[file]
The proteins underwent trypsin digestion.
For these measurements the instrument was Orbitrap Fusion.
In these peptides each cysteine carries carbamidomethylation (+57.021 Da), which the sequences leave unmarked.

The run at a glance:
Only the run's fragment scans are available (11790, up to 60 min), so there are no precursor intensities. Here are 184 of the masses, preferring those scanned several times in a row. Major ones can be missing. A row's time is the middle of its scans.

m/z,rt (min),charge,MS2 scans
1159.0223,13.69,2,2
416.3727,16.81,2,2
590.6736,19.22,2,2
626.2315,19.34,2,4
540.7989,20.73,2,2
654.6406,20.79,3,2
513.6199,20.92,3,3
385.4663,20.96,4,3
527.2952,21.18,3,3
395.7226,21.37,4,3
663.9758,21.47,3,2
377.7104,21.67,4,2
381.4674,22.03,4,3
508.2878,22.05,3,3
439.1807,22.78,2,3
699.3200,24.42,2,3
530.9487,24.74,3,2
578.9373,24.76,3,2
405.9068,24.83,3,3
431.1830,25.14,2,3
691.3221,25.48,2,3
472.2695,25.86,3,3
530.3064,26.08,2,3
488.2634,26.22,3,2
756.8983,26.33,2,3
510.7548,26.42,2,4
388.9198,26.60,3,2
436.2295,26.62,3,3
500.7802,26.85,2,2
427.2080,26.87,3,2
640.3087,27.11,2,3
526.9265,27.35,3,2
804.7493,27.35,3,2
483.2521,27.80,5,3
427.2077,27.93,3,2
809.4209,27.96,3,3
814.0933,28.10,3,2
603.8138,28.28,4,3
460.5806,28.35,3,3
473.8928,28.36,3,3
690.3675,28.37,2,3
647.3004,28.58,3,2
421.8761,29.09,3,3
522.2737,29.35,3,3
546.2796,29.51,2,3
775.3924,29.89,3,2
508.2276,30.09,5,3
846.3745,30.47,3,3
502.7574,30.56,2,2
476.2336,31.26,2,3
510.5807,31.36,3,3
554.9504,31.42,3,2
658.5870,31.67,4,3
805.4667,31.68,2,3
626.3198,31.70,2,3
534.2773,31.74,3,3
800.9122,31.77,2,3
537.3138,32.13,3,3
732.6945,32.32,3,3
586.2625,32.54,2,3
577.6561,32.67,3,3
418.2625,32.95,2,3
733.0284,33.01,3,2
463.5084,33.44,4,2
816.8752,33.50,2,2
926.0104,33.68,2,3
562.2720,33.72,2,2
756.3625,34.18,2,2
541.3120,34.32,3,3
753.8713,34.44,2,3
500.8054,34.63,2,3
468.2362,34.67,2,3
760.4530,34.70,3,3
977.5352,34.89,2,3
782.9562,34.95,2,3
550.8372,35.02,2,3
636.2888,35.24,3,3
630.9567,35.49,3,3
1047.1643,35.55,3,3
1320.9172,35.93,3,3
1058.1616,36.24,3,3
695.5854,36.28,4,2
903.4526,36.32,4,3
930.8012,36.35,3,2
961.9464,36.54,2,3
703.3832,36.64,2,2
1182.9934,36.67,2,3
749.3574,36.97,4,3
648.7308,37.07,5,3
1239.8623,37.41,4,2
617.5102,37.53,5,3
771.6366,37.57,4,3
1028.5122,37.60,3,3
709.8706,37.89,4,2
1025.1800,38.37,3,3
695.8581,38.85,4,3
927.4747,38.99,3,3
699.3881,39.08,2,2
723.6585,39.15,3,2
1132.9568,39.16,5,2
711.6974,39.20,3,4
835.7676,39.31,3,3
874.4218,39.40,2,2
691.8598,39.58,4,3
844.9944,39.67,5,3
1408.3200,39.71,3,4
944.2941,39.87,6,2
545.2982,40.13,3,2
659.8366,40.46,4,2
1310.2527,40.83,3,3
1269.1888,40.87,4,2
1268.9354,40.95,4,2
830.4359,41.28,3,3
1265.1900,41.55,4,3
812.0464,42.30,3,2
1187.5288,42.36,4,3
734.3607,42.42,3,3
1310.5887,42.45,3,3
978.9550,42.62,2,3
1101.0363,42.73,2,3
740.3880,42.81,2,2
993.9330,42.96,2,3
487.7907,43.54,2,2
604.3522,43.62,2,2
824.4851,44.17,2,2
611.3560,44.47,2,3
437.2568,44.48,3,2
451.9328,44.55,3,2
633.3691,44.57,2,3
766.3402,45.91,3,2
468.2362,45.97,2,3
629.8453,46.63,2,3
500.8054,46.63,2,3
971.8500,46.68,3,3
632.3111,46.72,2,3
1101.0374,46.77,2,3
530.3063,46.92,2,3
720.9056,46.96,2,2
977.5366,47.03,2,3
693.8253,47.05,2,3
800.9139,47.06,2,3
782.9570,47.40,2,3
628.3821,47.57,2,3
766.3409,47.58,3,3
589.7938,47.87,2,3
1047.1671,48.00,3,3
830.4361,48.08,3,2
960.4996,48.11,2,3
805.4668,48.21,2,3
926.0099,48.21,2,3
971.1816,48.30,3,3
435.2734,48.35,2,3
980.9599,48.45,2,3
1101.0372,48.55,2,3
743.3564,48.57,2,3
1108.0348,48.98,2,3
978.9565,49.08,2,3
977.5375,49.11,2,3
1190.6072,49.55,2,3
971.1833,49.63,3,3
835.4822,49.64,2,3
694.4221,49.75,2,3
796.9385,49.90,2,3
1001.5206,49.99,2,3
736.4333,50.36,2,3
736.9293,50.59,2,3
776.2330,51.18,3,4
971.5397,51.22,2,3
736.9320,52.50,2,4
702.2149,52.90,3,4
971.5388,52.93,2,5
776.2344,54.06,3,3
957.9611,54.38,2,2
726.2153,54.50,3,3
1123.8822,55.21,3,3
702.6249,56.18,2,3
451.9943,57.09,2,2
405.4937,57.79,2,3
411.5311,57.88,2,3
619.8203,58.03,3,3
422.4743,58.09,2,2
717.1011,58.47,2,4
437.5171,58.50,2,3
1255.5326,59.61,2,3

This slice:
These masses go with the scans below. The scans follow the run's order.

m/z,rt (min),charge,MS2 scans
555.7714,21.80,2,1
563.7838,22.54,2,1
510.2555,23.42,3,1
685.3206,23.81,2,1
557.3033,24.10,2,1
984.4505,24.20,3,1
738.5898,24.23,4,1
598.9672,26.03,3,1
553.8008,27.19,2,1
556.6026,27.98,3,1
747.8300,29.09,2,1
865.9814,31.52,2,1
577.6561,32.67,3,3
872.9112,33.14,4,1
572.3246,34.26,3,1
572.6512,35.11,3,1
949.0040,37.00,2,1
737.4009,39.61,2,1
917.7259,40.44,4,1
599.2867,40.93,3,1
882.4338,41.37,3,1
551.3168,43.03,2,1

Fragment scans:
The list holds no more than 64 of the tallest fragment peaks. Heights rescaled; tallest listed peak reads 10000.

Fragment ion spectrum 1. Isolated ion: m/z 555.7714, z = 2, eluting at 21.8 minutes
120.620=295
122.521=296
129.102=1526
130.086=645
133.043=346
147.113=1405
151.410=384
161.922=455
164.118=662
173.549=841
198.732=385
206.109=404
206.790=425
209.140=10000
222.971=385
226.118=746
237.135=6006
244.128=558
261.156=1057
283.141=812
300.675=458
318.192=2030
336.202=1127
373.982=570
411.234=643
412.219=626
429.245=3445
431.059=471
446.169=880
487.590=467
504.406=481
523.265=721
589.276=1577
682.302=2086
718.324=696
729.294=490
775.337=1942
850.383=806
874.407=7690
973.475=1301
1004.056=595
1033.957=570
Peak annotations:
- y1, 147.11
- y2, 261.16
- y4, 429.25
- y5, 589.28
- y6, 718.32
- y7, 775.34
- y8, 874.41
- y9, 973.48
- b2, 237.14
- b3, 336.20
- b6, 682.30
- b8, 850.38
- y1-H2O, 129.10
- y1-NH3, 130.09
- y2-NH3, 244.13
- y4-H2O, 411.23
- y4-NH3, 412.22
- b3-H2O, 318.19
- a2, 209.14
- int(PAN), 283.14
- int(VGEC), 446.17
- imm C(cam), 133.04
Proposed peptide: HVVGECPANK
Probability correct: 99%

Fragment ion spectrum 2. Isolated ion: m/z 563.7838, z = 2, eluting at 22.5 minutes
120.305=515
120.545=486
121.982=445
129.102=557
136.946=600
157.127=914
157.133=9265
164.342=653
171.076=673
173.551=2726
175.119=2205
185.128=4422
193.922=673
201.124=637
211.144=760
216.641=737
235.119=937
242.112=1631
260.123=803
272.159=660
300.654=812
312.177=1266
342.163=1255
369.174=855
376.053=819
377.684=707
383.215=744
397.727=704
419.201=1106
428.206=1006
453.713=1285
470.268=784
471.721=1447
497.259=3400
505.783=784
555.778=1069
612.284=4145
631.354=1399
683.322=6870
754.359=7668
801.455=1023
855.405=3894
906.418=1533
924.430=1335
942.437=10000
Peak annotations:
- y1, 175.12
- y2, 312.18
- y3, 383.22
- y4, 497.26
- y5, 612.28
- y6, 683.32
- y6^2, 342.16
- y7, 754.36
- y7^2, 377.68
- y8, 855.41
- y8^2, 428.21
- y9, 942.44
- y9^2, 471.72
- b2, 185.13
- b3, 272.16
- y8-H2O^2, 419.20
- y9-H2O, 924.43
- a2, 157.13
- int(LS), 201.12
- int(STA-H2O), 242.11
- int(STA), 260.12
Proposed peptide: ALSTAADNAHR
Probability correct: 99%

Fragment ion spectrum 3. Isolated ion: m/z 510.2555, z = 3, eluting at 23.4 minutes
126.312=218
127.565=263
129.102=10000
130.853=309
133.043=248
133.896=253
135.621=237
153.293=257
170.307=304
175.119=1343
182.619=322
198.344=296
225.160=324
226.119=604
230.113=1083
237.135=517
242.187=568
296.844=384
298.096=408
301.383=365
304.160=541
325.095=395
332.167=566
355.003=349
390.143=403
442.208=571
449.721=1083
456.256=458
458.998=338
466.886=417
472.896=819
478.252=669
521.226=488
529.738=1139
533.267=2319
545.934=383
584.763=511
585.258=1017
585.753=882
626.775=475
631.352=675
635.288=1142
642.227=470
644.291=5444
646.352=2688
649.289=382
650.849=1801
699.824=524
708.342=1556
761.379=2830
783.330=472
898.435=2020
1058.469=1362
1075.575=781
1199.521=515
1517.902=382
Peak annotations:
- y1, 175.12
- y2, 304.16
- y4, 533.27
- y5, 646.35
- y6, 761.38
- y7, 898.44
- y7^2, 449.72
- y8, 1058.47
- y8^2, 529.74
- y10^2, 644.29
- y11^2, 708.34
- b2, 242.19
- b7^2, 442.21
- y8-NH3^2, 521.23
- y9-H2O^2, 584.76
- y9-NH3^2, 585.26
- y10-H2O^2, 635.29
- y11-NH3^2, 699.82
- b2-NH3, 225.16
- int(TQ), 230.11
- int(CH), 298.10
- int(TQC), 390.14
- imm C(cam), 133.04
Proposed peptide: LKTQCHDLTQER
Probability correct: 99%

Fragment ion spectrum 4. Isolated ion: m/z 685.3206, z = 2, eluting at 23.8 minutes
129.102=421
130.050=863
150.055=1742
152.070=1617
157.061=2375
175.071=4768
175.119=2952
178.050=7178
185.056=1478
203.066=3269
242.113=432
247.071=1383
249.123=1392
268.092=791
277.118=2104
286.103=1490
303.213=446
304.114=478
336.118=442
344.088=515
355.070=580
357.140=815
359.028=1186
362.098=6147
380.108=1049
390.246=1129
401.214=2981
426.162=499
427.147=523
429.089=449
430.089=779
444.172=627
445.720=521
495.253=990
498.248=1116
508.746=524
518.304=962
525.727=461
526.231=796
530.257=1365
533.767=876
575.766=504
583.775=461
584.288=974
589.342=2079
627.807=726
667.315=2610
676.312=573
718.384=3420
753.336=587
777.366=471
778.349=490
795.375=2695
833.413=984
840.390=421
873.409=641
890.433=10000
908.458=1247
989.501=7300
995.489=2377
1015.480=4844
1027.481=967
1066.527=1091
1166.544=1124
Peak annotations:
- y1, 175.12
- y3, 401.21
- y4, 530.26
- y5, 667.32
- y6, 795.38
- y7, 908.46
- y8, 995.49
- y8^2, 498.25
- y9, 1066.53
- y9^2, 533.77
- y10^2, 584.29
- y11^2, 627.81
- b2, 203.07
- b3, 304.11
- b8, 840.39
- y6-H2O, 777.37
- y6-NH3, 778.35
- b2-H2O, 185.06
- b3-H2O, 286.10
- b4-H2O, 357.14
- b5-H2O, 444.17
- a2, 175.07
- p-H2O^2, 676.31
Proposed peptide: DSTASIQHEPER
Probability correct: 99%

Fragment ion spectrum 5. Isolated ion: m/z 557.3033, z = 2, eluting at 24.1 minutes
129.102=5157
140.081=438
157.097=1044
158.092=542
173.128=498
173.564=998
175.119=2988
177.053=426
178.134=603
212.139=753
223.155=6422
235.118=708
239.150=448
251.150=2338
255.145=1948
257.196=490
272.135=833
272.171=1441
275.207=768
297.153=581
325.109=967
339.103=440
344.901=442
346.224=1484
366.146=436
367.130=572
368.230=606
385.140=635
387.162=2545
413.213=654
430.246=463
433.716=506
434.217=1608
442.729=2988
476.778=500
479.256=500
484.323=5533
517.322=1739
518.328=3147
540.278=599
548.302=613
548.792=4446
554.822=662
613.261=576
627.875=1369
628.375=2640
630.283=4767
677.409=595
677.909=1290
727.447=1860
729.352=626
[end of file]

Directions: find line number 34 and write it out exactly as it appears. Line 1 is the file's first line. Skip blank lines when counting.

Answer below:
436.2295,26.62,3,3